Protestors interrupt Maryland board meeting, demand Hogan speak out on Trump

Activists staged a protest at a Board of Public Works, demanding Gov. Hogan speak out against Trump policies.

Activists staged a protest at the Board of Public Works meeting in Annapolis Wednesday to demand that Gov. Larry Hogan speak out against President Donald Trump's policies.

Three women interrupted the board's regular business of approving state contracts to exhort Hogan to express opposition to his fellow Republican's actions since taking office Jan. 20. The women and two others were escorted from the State House by the governor's executive protection detail and the Capitol Police.

Police barred protesters from returning until after the day's legislative session concluded, saying they were not permitted to interrupt a public meeting.

Before the protesters were removed, Hogan asked them to talk after the meeting. Then, he defended his record.

"I feel like I'm speaking out for my constituents every day," said Hogan, who chaired the meeting. "I didn't run for president and they didn't hire me to protest every day."

The governor refused to support Trump, his party's nominee, in the general election and publicly announced that he had voted for his father, former U.S. Rep Lawrence J. Hogan Sr. Since Trump took office, the governor has avoided direct confrontation with the administration.

The first of the protestors to challenge Hogan Wednesday was Samantha Easton, of Easton, representing the group Talbot Rising.

As the board worked through its agenda, Easton rose and spoke about her 9-year-old daughter who was born weighing 2 pounds and who depends on medication provided through the Affordable Care Act.

Trump and Republicans in Congress have vowed to repeal the act, known as Obamacare, but have not spelled out how they would replace it.

"You yourself could be denied insurance coverage if the ACA is repealed," Easton told Hogan as the governor tried to speak over her. "We are asking you to speak out about the current administration's agenda."

Hogan defended his response to the prospect of repeal, which according to Democratic lawmakers could cost Maryland $3 billion a year if not replaced with a similar program.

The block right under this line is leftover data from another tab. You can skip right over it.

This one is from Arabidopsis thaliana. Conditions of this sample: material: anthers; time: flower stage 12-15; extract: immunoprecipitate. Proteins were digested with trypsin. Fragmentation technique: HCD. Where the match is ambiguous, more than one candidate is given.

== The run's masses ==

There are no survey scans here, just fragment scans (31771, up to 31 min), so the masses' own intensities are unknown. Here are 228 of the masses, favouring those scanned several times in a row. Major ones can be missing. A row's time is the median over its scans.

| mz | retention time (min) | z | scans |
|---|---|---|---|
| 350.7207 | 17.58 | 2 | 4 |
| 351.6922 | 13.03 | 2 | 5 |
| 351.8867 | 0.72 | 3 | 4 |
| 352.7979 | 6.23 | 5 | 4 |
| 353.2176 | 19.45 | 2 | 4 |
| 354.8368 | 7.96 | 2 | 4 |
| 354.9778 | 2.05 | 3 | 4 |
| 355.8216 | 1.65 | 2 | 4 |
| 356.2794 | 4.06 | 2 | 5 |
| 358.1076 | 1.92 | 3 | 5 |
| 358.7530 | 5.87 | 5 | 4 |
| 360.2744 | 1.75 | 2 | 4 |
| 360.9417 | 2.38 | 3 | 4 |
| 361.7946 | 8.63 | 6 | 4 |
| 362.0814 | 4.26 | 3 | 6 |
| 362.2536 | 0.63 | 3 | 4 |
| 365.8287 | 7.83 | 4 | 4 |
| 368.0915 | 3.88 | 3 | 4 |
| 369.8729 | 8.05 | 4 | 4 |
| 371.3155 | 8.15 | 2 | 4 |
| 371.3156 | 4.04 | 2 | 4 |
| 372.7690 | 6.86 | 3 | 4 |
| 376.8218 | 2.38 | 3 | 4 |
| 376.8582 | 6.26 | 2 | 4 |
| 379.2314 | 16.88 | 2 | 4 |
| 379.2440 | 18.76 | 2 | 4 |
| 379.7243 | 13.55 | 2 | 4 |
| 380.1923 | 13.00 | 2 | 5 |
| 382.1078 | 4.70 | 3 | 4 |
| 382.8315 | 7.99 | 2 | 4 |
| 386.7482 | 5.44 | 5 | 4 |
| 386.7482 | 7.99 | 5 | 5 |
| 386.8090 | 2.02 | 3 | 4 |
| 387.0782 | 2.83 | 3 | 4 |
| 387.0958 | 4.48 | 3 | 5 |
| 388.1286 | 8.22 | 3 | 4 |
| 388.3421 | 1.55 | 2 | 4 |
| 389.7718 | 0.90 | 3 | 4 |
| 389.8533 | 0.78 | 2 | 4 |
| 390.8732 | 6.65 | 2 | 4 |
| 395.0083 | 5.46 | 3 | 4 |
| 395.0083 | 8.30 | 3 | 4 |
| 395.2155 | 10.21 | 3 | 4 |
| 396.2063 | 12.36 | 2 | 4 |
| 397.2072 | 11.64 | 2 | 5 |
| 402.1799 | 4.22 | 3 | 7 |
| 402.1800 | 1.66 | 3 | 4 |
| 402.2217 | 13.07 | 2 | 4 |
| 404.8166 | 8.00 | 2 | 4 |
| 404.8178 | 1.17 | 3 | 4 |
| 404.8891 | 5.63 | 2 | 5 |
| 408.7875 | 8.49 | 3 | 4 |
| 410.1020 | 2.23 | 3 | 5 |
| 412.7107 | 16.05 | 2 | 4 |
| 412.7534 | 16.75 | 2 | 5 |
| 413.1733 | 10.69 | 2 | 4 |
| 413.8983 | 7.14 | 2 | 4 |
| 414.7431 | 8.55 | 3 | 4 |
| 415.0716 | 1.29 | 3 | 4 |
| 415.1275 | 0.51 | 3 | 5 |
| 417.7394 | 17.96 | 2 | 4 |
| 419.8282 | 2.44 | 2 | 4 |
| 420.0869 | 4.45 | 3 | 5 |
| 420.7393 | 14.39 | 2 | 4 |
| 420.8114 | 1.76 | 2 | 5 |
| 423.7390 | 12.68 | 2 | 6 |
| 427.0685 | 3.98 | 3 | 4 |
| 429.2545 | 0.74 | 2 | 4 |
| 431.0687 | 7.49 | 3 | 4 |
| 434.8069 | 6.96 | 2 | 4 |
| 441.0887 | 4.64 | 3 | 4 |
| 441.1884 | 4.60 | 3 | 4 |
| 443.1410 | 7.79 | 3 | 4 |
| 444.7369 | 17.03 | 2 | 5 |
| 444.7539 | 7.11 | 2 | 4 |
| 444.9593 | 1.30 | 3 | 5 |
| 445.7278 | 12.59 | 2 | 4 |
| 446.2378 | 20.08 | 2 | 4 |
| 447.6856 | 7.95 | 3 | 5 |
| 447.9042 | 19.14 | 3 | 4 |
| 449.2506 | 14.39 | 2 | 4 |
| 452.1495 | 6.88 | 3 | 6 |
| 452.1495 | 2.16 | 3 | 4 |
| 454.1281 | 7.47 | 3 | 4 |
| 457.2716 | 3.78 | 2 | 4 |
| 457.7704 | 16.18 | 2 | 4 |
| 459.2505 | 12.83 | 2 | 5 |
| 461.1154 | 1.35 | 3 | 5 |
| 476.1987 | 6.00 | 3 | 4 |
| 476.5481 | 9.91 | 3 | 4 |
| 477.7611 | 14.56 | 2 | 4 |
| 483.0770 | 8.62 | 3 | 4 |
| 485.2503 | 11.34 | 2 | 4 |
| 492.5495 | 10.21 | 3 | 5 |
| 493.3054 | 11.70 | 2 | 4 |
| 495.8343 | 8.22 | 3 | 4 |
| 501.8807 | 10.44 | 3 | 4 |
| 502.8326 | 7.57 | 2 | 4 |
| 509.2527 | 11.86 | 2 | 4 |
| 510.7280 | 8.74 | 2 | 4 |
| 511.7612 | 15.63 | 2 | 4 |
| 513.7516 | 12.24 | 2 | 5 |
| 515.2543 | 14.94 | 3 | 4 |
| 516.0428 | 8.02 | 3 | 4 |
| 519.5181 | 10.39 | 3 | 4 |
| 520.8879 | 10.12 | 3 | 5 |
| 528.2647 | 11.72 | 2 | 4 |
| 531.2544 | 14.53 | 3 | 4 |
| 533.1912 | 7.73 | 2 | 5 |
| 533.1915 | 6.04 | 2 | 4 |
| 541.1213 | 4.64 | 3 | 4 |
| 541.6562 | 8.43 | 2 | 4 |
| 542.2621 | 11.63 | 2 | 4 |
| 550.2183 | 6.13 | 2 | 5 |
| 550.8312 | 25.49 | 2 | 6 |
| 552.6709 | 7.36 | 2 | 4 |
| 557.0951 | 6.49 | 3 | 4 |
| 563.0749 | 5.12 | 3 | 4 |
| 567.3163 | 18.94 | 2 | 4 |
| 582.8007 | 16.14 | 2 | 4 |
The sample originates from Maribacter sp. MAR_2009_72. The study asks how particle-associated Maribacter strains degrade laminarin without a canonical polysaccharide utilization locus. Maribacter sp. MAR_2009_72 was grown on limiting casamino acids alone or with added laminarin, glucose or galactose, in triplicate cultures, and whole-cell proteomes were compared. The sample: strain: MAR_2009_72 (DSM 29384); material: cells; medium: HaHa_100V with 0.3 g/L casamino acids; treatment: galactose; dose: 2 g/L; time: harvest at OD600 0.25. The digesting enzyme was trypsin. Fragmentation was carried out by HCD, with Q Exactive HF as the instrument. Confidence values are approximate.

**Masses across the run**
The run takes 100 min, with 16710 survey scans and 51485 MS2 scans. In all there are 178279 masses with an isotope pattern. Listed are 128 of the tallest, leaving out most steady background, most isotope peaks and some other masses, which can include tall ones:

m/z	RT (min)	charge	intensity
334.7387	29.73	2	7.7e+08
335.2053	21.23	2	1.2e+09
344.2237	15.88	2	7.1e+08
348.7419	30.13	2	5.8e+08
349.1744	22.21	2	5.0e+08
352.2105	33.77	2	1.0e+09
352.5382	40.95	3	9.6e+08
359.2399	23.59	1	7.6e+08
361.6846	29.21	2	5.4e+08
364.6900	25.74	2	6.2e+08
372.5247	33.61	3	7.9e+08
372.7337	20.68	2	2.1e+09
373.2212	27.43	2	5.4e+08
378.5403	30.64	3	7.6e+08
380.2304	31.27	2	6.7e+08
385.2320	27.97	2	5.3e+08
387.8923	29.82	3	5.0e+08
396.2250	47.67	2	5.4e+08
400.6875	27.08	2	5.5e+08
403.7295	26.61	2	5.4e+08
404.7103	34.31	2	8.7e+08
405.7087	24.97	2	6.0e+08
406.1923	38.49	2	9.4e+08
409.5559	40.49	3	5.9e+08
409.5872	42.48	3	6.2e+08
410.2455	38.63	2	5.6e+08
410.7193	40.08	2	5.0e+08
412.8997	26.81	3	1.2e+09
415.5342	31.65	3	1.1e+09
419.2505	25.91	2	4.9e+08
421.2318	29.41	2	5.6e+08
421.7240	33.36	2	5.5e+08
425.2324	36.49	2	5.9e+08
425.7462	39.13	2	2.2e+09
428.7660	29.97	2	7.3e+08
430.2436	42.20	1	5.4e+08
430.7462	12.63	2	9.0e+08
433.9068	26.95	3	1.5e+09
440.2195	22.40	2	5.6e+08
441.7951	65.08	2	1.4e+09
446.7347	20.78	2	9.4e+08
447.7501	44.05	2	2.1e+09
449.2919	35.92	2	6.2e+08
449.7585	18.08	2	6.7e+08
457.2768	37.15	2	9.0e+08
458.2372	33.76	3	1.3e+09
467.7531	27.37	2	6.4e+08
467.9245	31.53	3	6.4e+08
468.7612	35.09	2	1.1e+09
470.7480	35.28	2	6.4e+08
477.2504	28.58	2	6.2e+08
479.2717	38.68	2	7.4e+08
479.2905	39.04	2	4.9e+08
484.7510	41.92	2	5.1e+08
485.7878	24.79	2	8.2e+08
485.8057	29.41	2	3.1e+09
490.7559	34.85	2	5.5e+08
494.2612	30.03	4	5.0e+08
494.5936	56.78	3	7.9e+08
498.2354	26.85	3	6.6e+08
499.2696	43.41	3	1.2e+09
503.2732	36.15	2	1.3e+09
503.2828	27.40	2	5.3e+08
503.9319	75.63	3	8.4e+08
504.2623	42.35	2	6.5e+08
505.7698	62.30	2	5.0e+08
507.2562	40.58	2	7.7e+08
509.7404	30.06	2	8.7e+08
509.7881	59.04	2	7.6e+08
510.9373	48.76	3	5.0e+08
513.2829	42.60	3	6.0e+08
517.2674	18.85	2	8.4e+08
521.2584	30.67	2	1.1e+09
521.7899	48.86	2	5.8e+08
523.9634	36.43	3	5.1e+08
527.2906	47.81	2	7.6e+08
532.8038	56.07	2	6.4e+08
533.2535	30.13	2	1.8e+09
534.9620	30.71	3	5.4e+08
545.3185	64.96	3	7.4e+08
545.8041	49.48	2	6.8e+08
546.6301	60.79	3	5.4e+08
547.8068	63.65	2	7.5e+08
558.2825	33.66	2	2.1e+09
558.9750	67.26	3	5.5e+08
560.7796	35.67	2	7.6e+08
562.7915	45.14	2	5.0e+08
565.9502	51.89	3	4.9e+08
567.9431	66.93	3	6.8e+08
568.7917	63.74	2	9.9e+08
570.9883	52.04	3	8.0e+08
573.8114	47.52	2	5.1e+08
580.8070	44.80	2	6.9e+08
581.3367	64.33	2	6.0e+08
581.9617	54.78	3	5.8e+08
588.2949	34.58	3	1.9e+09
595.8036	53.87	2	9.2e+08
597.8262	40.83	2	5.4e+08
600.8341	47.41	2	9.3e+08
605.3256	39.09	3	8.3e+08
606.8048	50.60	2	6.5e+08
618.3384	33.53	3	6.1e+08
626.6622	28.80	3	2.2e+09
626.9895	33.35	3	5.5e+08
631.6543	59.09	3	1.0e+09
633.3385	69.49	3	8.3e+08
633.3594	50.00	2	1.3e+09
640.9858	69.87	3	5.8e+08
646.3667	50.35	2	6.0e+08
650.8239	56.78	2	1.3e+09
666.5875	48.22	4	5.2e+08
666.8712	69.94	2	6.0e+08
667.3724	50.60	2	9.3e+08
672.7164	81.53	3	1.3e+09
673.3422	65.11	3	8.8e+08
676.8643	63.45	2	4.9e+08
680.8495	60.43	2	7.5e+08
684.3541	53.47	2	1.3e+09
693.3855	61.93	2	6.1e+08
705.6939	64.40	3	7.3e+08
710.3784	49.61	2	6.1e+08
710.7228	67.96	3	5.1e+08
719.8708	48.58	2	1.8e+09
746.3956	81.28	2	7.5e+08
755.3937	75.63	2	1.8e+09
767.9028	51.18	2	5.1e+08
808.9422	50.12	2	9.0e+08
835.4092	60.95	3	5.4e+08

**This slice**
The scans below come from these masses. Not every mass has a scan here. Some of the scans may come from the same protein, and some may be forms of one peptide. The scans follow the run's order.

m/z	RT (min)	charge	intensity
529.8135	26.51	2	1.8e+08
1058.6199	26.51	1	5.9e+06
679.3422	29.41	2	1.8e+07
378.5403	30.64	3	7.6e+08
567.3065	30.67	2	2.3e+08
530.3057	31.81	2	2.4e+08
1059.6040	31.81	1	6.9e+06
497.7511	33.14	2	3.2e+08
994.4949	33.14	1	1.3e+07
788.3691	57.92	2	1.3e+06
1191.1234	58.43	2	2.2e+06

"I've been providing tremendous leadership on this issue," Hogan said.

Easton shot back: "You have not spoken up on the ACA."

Hogan has written to Republican leaders in Congress urging them to preserve a waiver under the ACA that allows Maryland to operate a health care system under its own rules. He has not publicly addressed the broader issue except to say that Congress should keep the parts of the law that work and get rid of those that do not.

The governor mentioned that he had met with members of the Maryland congressional delegation to discuss health care and other issues. But Easton said that neither he nor Rep. Andy Harris, the only Republican in the delegation, had answered their letters.

After Capitol Police led Easton out, Sophia Marjanovic of Rockville announced herself as a "survivor of domestic violence" who has also had problems with police accountability.

"I am concerned that under the Trump administration, women will be treated badly and you're not going to stand up for us," she said.

Marjanovic, who was there with the advocacy group Progressive Maryland, was led out. But Susan Ungar, of Glenn Dale, then approached the board — which also includes Treasurer Nancy K. Kopp and Comptroller Peter Franchot — and tried to deliver a letter about Trump administration immigration policy.

Officers intercepted Ungar, a member of the group Brothers and Sisters for Action, before she could reach the board table. Officers delivered the letter for her.

Larry Stafford, executive director of Progressive Maryland, was among those barred from the State House, though he did not speak at the Board of Public Works meeting.

Stafford vowed that protestors would continue to confront Hogan in public places.

"We have many venues," Stafford said.

Baltimore Sun reporter Erin Cox contributed to this article.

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